|Publication number||US4017854 A|
|Application number||US 05/606,673|
|Publication date||Apr 12, 1977|
|Filing date||Aug 21, 1975|
|Priority date||Aug 21, 1975|
|Publication number||05606673, 606673, US 4017854 A, US 4017854A, US-A-4017854, US4017854 A, US4017854A|
|Inventors||Gerald Fred Ross|
|Original Assignee||Sperry Rand Corporation|
|Export Citation||BiBTeX, EndNote, RefMan|
|Patent Citations (3), Referenced by (27), Classifications (11)|
|External Links: USPTO, USPTO Assignment, Espacenet|
1. Field of the Invention
The invention pertains to the field of baseband radar systems and more particularly to means for beam narrowing and target angle measurement with baseband radar systems.
2. Description of the Prior Art
Systems employing subnanosecond baseband pulses for object detection generally exhibit beam widths that are too broad for the effective discrimination of angularly displaced targets. Conventionaly, angular resolution is achieved in the radar system by the utilization of narrow beam antennas. However, these antennas have relatively narrow frequency bands and antennas that are broadband enough to propagate subnanosecond pulses also have an inherently broad beam width. Where it is desired to detect targets within about five feet from the antenna, the inherent broad beam widths produced by baseband antennas are not a particular problem because the outer boundary of the range gate and the natural fall off of the antenna response severely restricts the area covered at the shorter range. For some distances beyond this range, signal processing techniques have been sUccessfully employed to narrow the effective beam widths. One such technique has been described in U.S. Pat. No. 3,858,205 issued Dec. 31, 1974 to Ross and assigned to the assignee of the instant invention. However, these techniques become virtually ineffective when the range to the target becomes very large compared to the transmitter-receiver spacing.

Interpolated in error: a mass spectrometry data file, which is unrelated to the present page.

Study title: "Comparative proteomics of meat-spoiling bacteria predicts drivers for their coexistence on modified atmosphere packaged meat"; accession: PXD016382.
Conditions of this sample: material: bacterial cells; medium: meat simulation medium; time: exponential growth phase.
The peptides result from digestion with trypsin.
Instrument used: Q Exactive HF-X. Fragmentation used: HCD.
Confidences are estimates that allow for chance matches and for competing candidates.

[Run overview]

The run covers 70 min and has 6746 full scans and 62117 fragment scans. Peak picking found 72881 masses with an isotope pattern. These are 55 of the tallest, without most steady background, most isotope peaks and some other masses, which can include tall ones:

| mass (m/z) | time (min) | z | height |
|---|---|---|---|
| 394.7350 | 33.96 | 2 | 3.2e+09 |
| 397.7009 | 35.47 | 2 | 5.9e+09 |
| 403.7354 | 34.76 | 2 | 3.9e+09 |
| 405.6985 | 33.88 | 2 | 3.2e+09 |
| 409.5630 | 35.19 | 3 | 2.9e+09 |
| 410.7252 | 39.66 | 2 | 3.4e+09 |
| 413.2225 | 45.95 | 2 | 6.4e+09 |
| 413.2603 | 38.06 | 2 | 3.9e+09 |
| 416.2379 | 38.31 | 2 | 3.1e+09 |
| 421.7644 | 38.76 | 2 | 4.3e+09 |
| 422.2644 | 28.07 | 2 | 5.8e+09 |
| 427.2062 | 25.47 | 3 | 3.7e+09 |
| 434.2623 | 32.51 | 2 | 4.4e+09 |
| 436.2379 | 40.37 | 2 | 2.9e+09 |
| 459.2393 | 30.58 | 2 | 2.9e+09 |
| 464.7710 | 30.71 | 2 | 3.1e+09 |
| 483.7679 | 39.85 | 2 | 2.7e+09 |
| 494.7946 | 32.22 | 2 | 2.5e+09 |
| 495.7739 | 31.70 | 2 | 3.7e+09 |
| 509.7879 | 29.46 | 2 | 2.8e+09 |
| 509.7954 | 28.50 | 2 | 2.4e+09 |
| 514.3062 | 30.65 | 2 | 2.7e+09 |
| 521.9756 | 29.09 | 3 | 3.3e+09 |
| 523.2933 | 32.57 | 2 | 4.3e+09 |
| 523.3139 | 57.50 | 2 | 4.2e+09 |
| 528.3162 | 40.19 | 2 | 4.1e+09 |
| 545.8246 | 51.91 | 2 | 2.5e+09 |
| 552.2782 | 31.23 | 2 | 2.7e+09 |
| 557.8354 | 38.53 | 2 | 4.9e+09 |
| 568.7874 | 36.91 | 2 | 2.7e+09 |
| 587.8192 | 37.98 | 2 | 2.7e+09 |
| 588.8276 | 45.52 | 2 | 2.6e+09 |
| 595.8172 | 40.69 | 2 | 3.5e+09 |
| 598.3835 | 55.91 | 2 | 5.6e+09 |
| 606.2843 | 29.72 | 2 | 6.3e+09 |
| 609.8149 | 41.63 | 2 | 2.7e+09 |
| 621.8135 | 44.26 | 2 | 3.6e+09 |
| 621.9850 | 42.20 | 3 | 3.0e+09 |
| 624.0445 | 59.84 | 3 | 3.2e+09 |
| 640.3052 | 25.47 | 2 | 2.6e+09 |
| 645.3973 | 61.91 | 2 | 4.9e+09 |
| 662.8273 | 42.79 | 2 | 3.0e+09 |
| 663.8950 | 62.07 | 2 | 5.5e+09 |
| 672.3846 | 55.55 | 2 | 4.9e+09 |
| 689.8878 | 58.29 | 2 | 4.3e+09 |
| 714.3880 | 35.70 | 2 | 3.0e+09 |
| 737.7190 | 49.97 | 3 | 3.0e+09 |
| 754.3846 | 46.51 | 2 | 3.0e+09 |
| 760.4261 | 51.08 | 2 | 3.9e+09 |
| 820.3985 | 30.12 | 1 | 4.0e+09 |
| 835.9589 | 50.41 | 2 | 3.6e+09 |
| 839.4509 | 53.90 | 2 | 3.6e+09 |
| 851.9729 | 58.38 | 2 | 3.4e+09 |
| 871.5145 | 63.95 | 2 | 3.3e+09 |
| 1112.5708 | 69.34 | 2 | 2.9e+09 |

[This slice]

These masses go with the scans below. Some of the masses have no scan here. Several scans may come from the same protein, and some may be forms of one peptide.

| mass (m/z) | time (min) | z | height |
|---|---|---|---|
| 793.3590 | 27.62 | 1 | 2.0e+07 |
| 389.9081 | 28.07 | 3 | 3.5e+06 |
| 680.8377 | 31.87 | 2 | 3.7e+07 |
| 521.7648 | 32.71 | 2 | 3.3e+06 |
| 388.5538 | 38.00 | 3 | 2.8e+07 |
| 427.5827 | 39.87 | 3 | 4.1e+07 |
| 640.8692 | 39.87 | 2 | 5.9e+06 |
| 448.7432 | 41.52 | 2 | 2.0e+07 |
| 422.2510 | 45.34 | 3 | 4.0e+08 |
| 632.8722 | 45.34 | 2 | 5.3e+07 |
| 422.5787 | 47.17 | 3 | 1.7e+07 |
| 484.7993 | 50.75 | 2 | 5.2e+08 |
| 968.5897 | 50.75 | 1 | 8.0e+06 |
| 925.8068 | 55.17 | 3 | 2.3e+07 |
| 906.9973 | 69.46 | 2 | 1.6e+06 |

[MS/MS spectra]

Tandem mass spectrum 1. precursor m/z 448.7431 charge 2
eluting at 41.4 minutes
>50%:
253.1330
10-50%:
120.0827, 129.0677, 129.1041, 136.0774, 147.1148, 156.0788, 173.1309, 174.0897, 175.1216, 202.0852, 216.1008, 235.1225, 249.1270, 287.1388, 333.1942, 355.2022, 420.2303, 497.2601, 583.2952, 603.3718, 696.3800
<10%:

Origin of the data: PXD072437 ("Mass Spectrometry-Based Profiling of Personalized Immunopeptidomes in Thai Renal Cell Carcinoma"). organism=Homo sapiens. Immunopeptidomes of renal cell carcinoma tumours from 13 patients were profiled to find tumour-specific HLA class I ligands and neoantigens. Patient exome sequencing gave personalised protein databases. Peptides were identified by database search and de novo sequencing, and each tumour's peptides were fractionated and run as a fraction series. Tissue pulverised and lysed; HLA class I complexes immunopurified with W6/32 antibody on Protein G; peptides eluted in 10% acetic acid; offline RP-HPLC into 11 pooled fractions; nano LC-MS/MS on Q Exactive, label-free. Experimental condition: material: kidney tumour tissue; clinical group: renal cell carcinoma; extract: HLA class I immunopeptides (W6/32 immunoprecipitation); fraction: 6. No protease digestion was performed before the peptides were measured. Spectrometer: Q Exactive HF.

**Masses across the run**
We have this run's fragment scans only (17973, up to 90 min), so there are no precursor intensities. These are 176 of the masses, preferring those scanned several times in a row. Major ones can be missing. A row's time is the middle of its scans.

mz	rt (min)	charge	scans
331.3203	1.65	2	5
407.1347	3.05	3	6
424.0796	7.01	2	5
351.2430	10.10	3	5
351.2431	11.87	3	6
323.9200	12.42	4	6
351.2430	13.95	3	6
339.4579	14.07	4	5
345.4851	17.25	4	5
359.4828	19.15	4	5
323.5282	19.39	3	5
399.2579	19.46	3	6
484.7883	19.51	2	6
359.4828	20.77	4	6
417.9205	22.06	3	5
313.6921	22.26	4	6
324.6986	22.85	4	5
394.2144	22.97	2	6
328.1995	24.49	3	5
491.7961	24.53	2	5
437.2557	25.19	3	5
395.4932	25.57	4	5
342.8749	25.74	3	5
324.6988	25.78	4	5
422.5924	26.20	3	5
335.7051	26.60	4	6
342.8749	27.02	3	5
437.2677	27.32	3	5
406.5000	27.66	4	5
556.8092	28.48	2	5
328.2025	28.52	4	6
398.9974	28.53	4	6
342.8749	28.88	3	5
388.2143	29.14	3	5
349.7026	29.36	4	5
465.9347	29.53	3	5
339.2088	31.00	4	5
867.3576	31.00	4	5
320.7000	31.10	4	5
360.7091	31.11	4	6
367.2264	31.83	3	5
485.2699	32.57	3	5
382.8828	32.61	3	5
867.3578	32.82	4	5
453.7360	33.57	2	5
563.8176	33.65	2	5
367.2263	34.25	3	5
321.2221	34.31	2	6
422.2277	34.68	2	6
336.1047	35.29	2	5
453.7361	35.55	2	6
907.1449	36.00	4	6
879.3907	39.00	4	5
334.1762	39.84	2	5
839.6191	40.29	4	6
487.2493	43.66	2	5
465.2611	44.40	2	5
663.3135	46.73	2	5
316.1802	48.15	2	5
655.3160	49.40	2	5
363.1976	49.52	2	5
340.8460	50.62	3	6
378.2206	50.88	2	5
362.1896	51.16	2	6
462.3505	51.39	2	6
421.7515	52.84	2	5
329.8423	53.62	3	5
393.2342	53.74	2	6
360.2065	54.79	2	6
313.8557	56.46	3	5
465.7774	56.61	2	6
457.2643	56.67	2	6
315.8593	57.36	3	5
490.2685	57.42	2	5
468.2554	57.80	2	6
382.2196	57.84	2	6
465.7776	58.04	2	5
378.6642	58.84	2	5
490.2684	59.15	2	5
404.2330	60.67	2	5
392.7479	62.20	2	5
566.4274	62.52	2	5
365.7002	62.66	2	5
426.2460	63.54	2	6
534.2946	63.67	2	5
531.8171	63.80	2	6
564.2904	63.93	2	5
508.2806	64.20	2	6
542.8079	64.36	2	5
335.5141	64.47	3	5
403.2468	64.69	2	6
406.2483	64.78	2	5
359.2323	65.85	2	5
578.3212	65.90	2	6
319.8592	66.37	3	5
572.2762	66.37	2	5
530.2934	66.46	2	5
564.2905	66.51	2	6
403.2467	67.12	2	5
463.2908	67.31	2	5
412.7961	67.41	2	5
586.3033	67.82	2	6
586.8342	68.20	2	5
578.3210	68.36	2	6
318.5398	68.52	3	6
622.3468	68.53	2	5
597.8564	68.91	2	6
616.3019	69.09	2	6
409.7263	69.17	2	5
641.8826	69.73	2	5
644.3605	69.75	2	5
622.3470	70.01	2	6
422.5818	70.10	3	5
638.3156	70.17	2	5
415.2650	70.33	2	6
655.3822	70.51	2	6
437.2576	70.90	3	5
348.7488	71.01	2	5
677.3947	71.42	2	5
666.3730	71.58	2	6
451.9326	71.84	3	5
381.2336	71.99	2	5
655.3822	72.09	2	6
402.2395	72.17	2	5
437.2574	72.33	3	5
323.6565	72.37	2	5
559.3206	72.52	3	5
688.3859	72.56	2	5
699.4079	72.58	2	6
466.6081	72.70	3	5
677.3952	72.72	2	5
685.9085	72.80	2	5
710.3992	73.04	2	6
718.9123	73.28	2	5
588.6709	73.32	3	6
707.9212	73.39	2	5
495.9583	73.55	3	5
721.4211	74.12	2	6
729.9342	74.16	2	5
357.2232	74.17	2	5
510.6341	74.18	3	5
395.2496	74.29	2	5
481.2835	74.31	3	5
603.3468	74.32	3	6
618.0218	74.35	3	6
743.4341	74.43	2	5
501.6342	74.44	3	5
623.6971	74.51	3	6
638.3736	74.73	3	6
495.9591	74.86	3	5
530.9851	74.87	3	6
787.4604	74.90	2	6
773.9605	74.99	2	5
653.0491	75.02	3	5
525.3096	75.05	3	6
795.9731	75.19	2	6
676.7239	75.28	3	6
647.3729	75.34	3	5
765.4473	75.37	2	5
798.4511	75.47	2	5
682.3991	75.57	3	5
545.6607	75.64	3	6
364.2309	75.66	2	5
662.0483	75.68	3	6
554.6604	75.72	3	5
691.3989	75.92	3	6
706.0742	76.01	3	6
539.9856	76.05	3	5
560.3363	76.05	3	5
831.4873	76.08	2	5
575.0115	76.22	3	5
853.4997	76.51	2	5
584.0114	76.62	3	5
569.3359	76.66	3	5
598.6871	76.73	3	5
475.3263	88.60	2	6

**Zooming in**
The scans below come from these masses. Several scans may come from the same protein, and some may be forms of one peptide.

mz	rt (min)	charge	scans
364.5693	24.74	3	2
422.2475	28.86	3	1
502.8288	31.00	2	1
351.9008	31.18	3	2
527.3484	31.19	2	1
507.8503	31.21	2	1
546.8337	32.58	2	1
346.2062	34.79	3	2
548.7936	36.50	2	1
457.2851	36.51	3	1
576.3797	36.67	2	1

It is difficult to obtain a system that exhibits both a narrow effective beam width and negligible signal dispersion (i.e., a wide band width). In antenna array systems, for example, one can obtain a narrow beam by employing a multiplicity of elements and making the aperture dimensions many wavelengths. However, to simultaneously obtain a wide bandwidth it is necessary to employ real time delays in the element feed network rather than instantaneous phase shift behind each element to afford coherent addition at the appropriate sum port.